After the bomb, comes the nuclear fire
PeaceQuest Cape Breton’s Sean Howard takes you inside the Pentagon office studying the horrifying environmental effects of a nuclear explosion.
In her landmark 2004 study, Whole World on Fire: Organizations, Knowledge, & Nuclear Weapons Devastation, Dr. Lynn Eden of Stanford University sought to answer a terrifying question: “How and why, for more than half a century, has the US government seriously underestimated the damage that nuclear weapons could cause?”
The fatal error was easy enough to identify: “The invention of the atomic bomb and the extraordinary blast and fire damage wreaked on Hiroshima and Nagasaki did not disrupt the pre-atomic dynamics” of war-planning and damage assessment:
After the bomb, organizational goals remained concentrated on the destruction of specific targets, and government analysts…continued to understand blast damage as more certain, hence more predictable, than fire damage. In short, analysts ‘saw’ atomic weapons as ‘blast’ weapons.
So profound was this neglect that it led to “a total incapacity to predict nuclear fire damage” – “no recognized experts, no manuals, no knowledge-laden organizational routines” – and the acceptance of the circular argument that because such damage was ‘clearly’ unpredictable, it was a waste of time to see if it was! Even before the danger of nuclear winter was known, this was, in the words of historian Paul Edwards, an “astonishing case of self-inflicted institutional blindness.”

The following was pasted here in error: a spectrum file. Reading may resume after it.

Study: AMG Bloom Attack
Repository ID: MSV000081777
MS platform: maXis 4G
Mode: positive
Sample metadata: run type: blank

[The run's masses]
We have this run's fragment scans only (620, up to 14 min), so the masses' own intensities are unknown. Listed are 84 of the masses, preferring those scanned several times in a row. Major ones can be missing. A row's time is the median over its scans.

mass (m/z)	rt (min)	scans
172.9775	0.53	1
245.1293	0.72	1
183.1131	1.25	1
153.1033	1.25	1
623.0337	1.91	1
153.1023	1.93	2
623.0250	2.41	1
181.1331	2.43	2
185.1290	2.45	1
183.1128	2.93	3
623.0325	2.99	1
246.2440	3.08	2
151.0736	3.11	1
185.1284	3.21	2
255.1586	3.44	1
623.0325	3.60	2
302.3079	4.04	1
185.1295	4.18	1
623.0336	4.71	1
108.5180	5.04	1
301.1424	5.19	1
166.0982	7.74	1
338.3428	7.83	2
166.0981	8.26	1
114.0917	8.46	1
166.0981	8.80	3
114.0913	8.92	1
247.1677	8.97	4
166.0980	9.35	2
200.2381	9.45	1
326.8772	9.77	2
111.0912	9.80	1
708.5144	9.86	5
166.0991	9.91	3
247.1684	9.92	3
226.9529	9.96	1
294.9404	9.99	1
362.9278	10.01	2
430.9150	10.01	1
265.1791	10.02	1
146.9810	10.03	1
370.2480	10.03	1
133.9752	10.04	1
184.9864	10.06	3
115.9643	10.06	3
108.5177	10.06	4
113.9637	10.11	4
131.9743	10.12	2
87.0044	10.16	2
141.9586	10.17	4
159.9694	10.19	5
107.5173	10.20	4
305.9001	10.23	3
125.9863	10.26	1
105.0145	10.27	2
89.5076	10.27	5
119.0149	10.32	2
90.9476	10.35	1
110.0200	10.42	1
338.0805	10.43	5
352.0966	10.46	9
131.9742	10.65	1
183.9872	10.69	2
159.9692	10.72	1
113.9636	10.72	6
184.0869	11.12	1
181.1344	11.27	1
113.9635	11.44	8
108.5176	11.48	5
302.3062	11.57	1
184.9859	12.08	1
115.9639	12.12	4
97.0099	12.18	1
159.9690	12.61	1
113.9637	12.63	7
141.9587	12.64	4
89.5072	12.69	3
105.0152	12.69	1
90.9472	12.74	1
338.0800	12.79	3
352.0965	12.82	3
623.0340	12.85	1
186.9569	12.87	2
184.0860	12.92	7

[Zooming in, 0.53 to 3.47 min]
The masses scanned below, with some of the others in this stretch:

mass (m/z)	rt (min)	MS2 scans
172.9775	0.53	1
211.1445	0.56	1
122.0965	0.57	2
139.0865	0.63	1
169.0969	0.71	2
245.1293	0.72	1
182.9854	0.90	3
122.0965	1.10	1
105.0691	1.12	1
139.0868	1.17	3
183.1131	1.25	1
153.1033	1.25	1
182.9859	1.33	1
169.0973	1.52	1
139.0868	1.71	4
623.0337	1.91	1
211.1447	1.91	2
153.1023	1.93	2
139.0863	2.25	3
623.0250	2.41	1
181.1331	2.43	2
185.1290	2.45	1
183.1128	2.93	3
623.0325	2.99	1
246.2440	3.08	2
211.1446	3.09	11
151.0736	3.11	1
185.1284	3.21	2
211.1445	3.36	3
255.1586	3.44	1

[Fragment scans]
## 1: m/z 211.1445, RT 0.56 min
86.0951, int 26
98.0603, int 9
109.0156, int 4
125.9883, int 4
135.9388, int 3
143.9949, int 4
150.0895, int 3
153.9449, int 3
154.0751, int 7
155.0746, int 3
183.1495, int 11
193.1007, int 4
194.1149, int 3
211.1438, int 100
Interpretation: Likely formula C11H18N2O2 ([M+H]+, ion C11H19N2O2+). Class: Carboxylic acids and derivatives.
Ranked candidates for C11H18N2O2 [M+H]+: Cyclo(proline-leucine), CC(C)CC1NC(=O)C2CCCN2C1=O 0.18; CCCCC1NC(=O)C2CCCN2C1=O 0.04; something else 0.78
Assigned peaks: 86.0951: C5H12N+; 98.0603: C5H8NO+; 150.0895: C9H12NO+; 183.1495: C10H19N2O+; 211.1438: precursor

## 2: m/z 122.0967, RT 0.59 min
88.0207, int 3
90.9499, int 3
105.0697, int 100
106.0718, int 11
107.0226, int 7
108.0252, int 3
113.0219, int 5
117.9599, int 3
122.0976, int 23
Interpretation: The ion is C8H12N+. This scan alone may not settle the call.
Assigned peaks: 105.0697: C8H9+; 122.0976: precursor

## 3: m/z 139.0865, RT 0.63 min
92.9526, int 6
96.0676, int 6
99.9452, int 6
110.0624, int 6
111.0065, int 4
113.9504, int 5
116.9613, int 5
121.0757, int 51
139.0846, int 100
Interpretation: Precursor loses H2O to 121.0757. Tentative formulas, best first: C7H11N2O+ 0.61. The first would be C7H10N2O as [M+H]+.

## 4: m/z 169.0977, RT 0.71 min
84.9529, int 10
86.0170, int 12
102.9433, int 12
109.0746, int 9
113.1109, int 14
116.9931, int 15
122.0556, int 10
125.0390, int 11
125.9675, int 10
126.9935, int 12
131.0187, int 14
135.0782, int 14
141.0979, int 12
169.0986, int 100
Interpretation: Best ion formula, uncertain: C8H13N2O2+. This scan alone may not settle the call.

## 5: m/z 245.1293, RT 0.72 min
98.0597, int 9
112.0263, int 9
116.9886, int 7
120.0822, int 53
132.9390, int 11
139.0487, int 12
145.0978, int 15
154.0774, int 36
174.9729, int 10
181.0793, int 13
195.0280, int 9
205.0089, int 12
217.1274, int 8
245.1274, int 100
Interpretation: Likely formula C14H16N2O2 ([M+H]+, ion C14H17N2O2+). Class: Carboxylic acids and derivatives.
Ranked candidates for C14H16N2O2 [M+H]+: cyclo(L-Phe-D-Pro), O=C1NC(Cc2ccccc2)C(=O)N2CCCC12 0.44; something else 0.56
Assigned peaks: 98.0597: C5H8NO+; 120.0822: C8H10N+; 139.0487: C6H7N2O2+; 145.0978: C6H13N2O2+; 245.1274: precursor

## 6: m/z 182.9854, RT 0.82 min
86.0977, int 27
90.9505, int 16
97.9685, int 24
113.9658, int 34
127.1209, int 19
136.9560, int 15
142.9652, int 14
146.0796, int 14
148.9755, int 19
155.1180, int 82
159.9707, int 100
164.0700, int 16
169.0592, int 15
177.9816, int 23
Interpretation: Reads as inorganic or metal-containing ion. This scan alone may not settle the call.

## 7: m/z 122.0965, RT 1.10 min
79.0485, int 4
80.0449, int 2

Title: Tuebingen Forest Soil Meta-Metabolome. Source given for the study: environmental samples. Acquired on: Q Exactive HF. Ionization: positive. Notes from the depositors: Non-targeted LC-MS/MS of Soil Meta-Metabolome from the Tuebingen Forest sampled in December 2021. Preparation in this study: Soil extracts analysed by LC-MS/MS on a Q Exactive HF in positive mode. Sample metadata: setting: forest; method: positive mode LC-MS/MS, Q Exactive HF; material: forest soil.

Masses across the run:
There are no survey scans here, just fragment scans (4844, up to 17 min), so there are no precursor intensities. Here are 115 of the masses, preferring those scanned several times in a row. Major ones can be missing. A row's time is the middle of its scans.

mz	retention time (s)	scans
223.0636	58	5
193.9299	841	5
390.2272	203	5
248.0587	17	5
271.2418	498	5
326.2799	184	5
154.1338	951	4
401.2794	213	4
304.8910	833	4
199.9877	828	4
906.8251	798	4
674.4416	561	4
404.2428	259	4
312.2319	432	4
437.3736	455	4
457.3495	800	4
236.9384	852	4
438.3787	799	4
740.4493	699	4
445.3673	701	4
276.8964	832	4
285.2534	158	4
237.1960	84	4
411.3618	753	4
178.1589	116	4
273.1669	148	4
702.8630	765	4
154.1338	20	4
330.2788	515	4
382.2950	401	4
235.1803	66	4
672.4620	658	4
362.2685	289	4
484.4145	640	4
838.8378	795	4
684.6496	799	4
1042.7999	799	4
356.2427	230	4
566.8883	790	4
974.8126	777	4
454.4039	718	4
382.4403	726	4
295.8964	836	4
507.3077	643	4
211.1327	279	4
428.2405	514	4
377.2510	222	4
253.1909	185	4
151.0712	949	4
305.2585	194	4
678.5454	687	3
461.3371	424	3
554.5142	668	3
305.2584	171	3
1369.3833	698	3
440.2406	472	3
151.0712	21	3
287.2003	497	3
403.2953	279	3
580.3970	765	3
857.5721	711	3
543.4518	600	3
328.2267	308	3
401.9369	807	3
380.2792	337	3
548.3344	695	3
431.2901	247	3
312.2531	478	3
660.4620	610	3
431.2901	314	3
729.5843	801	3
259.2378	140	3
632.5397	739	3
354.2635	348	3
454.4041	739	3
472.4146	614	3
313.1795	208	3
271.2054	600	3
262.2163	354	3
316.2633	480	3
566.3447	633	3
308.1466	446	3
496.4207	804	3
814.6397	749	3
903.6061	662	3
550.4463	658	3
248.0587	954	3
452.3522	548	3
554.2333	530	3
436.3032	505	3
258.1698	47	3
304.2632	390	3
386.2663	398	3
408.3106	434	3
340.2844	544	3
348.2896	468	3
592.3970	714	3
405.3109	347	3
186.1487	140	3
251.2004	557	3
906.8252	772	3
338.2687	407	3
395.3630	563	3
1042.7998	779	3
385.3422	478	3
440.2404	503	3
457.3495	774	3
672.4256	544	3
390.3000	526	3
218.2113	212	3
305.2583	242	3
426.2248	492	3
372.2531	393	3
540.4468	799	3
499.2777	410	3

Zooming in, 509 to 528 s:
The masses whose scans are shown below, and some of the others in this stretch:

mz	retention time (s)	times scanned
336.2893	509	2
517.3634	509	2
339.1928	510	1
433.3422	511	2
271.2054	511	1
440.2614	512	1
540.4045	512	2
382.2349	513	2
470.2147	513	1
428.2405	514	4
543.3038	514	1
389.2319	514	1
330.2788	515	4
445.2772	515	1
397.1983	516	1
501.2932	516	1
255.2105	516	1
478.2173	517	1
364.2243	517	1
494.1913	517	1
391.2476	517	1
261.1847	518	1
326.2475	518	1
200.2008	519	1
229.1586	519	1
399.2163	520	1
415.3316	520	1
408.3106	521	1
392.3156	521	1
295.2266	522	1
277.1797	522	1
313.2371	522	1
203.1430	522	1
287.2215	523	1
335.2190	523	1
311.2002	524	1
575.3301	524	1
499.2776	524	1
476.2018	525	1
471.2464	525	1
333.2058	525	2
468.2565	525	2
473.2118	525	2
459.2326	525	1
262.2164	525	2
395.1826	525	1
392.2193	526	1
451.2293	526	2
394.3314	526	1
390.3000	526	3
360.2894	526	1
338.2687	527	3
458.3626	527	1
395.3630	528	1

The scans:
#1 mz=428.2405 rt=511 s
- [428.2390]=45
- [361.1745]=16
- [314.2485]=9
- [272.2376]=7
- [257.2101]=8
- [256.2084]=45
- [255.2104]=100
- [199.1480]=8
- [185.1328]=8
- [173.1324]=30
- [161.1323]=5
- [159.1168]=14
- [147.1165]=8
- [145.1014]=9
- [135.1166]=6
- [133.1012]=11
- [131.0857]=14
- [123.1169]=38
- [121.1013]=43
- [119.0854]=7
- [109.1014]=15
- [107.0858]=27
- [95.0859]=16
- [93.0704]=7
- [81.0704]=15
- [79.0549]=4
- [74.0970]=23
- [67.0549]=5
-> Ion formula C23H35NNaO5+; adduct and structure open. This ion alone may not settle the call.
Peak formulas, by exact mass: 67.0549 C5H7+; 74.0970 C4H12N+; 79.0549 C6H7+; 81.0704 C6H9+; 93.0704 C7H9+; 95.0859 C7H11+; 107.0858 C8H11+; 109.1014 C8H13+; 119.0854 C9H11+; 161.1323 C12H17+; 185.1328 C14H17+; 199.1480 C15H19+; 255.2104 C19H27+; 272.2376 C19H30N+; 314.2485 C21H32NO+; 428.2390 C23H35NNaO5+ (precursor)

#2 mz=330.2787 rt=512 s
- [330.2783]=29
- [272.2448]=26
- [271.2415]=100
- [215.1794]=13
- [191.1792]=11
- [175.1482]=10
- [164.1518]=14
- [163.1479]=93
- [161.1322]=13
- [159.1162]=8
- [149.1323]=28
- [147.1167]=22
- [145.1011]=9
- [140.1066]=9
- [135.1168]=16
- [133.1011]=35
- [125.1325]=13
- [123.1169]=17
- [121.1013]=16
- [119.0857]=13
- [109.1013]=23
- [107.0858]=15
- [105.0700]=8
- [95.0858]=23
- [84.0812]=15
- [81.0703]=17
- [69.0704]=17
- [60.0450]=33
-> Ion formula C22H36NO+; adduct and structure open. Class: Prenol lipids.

And in 2004, Eden stressed, it was still the case that the “conventional wisdom among the scientists, civilians, and military officers who compose what is called the ‘nuclear weapons effects community’ is that damage from blast is predictable but damage from mass fire is not,” despite mounting evidence that the impacts of nuclear firestorms “can indeed be predicted” and “will very often be more extensive than damage from blast.”
Seventeen years later, does that ‘wisdom’ remain conventional? To my knowledge, no one has reported or suggested otherwise; and no independent study has been ever ordered by the US Government to review the adequacies of the orthodox approach. Until, that is, now…
Read the full article in the Cape Breton Spectator, published on March 3, 2021.